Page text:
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Cancer Discov. 2015 Apr;5(4):380-95. doi: 10.1158/2159-8290.CD-14-0892. Epub 2015 Jan 30.

The genetics of splicing in neuroblastoma.

Author information

1
Biomedical Sciences Graduate Program, University of California, San Francisco, San Francisco, California. Department of Neurology, University of California, San Francisco, San Francisco, California. Department of Neurosurgery, University of California, San Francisco, San Francisco, California.
2
Department of Neurology, University of California, San Francisco, San Francisco, California. Department of Neurosurgery, University of California, San Francisco, San Francisco, California.
3
Program in Bioinformatics, Boston University, Boston, Massachusetts. Oncogenomics Section, Pediatric Oncology Branch, National Cancer Institute, Bethesda, Maryland.
4
Oncogenomics Section, Pediatric Oncology Branch, National Cancer Institute, Bethesda, Maryland.
5
Biomedical Sciences Graduate Program, University of California, San Francisco, San Francisco, California. Helen Diller Family Comprehensive Cancer Center, University of California, San Francisco, San Francisco, California.
6
Department of Neurology, University of California, San Francisco, San Francisco, California. Department of Neurosurgery, University of California, San Francisco, San Francisco, California. Helen Diller Family Comprehensive Cancer Center, University of California, San Francisco, San Francisco, California. Department of Epidemiology and Biostatistics, University of California, San Francisco, San Francisco, California.
7
Helen Diller Family Comprehensive Cancer Center, University of California, San Francisco, San Francisco, California. Institute for Cancer Research, Oslo, Norway.
8
Helen Diller Family Comprehensive Cancer Center, University of California, San Francisco, San Francisco, California.
9
Department of Epidemiology and Biostatistics, University of California, San Francisco, San Francisco, California. Department of Bioengineering, University of Illinois, Urbana-Champaign, Urbana, Illinois. Department of Physics, University of Illinois, Urbana-Champaign, Urbana, Illinois.
10
Department of Pediatrics, University of California, San Francisco, San Francisco, California.
11
Mouse Cancer Genetics Program, Center for Advanced Preclinical Research, National Cancer Institute, Frederick, Maryland.
12
Institute for Human Genetics, University of California, San Francisco, San Francisco, California. Department of Dermatology, University of California, San Francisco, San Francisco, California. Cardiovascular Research Institute, University of California, San Francisco, San Francisco, California.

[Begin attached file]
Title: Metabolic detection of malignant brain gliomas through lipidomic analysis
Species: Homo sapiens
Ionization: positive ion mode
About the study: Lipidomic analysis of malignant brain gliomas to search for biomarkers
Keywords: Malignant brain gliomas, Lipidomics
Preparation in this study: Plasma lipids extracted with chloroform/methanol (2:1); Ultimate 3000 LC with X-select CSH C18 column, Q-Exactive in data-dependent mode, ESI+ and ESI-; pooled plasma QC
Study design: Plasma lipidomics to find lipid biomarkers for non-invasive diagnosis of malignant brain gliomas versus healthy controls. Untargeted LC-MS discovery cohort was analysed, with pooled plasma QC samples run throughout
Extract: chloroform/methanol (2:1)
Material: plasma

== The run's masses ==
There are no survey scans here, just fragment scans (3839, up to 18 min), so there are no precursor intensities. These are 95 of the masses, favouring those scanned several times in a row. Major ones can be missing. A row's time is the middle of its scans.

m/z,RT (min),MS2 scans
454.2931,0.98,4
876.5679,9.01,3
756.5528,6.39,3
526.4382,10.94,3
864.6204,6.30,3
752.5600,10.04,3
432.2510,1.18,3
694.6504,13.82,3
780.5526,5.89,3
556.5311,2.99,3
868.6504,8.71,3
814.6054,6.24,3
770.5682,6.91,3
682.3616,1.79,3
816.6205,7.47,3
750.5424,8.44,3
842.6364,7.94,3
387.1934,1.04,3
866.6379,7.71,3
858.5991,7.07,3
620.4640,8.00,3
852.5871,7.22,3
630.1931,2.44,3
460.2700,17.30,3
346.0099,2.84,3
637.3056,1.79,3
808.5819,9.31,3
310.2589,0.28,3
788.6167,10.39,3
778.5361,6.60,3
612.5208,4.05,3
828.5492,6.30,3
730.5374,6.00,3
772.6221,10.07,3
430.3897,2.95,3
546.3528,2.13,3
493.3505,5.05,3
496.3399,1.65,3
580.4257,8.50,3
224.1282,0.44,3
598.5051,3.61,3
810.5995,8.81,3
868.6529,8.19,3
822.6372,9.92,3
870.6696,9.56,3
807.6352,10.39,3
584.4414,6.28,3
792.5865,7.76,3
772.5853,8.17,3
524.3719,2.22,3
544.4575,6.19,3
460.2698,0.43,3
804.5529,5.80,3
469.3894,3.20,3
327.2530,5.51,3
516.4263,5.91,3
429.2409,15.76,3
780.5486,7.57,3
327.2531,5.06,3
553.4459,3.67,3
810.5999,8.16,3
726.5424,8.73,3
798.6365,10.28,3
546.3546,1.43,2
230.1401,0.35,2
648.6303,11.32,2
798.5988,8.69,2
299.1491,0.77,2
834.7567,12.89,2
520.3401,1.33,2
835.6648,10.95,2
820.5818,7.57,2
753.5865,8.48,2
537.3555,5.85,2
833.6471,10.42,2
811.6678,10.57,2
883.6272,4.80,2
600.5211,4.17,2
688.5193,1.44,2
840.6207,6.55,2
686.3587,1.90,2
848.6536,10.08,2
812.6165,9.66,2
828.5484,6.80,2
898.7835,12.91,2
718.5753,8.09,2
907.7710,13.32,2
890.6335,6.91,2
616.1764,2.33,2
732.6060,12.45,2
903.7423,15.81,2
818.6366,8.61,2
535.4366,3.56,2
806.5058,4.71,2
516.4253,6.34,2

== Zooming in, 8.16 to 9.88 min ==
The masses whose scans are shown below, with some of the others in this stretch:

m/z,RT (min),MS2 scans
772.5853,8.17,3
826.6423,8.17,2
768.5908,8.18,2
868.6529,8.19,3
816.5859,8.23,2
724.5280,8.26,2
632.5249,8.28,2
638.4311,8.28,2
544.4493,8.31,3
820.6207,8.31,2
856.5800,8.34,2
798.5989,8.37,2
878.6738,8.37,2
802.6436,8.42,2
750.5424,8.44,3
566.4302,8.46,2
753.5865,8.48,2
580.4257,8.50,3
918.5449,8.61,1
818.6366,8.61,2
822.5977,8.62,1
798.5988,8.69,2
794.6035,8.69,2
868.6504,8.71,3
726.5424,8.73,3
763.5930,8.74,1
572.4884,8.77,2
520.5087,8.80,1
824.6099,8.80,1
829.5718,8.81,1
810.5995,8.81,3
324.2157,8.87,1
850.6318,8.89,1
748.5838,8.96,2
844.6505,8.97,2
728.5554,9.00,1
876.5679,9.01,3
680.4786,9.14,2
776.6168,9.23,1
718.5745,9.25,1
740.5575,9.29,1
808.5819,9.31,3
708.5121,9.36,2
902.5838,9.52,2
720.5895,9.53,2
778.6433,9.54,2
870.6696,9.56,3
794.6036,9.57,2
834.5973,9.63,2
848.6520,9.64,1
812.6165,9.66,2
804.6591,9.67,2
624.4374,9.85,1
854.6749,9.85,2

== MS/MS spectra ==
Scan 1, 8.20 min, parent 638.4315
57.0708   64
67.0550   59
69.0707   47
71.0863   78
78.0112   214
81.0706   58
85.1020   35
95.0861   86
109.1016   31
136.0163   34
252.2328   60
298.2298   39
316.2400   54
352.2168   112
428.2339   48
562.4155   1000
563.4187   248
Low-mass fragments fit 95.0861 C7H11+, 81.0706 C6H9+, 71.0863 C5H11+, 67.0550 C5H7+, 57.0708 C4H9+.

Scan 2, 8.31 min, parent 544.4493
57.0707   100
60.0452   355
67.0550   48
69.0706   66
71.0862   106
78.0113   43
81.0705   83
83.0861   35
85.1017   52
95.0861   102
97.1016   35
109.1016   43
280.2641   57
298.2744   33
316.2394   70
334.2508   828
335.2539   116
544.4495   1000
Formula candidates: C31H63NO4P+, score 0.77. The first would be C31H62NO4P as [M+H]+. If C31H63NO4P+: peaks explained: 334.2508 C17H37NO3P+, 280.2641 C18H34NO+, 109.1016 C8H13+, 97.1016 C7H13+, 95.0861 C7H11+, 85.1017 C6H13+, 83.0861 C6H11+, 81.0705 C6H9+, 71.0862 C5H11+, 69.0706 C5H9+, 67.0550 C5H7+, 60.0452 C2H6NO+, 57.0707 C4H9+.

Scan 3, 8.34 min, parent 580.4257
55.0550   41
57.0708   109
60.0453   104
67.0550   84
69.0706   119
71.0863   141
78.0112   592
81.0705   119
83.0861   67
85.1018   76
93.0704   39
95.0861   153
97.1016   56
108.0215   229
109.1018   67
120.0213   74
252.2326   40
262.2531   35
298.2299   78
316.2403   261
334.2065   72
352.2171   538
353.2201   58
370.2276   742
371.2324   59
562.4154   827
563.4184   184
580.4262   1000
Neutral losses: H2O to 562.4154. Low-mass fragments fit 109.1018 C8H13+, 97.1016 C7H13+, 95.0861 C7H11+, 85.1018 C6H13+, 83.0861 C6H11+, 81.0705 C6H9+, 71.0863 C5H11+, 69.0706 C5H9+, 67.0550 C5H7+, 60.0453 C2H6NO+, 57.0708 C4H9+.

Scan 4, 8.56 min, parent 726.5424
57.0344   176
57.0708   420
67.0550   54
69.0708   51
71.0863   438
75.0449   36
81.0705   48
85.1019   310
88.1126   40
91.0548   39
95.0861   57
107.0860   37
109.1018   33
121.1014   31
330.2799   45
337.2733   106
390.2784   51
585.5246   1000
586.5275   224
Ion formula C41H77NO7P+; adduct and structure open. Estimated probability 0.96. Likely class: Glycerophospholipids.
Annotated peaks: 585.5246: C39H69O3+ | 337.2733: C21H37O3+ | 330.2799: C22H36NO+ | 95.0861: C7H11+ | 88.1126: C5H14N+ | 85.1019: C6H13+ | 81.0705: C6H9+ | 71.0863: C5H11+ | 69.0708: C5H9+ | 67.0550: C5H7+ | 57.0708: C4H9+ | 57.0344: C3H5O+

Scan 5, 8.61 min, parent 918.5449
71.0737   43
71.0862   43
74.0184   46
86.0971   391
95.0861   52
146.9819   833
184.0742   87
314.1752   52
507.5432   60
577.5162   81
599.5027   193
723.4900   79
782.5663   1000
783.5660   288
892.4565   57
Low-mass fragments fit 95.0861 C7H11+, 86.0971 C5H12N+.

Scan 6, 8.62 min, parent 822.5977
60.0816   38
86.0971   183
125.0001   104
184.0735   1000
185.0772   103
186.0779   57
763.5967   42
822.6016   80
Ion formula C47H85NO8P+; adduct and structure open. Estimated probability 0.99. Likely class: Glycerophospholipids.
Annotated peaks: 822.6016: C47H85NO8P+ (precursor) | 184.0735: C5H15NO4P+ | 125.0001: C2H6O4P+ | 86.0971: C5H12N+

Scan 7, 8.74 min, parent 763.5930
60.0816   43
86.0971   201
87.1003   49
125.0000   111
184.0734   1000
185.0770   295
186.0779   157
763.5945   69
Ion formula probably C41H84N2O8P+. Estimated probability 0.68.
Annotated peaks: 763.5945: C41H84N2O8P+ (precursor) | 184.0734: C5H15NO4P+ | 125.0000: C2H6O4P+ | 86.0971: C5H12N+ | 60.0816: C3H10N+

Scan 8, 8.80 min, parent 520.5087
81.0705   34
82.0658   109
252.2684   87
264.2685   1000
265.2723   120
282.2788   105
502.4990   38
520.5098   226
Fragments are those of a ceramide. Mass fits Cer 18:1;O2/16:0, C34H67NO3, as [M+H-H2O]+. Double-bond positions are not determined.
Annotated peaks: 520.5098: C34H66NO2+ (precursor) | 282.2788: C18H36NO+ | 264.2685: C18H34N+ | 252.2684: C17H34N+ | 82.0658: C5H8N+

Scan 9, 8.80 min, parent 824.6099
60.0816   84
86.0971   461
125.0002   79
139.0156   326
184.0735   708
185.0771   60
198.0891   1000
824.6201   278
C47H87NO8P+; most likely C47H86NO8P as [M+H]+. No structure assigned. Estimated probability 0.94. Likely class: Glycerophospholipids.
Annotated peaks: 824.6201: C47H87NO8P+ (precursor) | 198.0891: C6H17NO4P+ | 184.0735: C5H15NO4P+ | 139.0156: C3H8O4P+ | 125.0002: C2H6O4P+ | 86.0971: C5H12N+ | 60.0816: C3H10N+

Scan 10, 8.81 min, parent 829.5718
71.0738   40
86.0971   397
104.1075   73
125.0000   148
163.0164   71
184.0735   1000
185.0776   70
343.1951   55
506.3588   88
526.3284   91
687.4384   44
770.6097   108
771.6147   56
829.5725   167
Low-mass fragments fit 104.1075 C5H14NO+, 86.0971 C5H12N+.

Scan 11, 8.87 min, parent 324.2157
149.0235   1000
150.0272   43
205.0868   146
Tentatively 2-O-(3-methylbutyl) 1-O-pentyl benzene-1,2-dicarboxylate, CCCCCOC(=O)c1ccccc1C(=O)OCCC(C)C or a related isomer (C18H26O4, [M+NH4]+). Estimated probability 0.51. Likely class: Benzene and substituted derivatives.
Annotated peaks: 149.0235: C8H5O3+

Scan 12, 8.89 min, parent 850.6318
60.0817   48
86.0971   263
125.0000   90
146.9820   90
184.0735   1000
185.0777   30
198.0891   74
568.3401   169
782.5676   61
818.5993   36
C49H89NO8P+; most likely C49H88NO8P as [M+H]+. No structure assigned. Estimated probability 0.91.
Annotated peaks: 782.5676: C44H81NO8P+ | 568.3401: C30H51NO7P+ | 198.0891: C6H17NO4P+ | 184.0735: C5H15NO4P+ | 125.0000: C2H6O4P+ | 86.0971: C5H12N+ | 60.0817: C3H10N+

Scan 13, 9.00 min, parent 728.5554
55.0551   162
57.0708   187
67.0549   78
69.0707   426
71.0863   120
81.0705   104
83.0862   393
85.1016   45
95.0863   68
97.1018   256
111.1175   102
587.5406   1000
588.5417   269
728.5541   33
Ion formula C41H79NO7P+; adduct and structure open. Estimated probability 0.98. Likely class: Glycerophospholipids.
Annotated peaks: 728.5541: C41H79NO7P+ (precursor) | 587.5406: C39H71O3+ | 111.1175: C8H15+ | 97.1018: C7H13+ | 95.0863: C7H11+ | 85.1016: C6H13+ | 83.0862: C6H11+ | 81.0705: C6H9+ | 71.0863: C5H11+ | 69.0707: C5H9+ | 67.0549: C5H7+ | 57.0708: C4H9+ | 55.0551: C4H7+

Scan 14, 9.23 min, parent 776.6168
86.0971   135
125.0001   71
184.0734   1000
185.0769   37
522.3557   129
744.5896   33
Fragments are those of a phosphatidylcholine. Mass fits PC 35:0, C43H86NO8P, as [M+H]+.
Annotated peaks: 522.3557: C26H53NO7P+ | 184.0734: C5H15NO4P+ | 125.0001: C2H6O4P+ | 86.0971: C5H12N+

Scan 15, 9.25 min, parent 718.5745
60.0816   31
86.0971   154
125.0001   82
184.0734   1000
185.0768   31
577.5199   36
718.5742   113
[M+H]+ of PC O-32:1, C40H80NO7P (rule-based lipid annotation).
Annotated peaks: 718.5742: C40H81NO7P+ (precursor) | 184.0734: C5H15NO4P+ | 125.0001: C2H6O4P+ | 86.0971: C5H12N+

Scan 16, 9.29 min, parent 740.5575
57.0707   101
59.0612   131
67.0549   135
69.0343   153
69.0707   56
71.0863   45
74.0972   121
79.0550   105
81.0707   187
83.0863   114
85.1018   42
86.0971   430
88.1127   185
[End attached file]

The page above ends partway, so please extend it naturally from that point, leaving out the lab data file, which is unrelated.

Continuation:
13
Department of Neurology, University of California, San Francisco, San Francisco, California. Department of Neurosurgery, University of California, San Francisco, San Francisco, California. Department of Pediatrics, University of California, San Francisco, San Francisco, California. waweiss@gmail.com.

Abstract

Regulation of mRNA splicing, a critical and tightly regulated cellular function, underlies the majority of proteomic diversity and is frequently disrupted in disease. Using an integrative genomics approach, we combined both genomic data and exon-level transcriptome data in two somatic tissues (cerebella and peripheral ganglia) from a transgenic mouse model of neuroblastoma, a tumor that arises from the peripheral neural crest. Here, we describe splicing quantitative trait loci associated with differential splicing across the genome that we use to identify genes with previously unknown functions within the splicing pathway and to define de novo intronic splicing motifs that influence splicing from hundreds of bases away. Our results show that these splicing motifs represent sites for functional recurrent mutations and highlight novel candidate genes in human cancers, including childhood neuroblastoma.

SIGNIFICANCE:

Somatic mutations with predictable downstream effects are largely relegated to coding regions, which comprise less than 2% of the human genome. Using an unbiased in vivo analysis of a mouse model of neuroblastoma, we have identified intronic splicing motifs that translate into sites for recurrent somatic mutations in human cancers.

PMID:
25637275
PMCID:
PMC4390477
DOI:
10.1158/2159-8290.CD-14-0892
[Indexed for MEDLINE]
Free PMC Article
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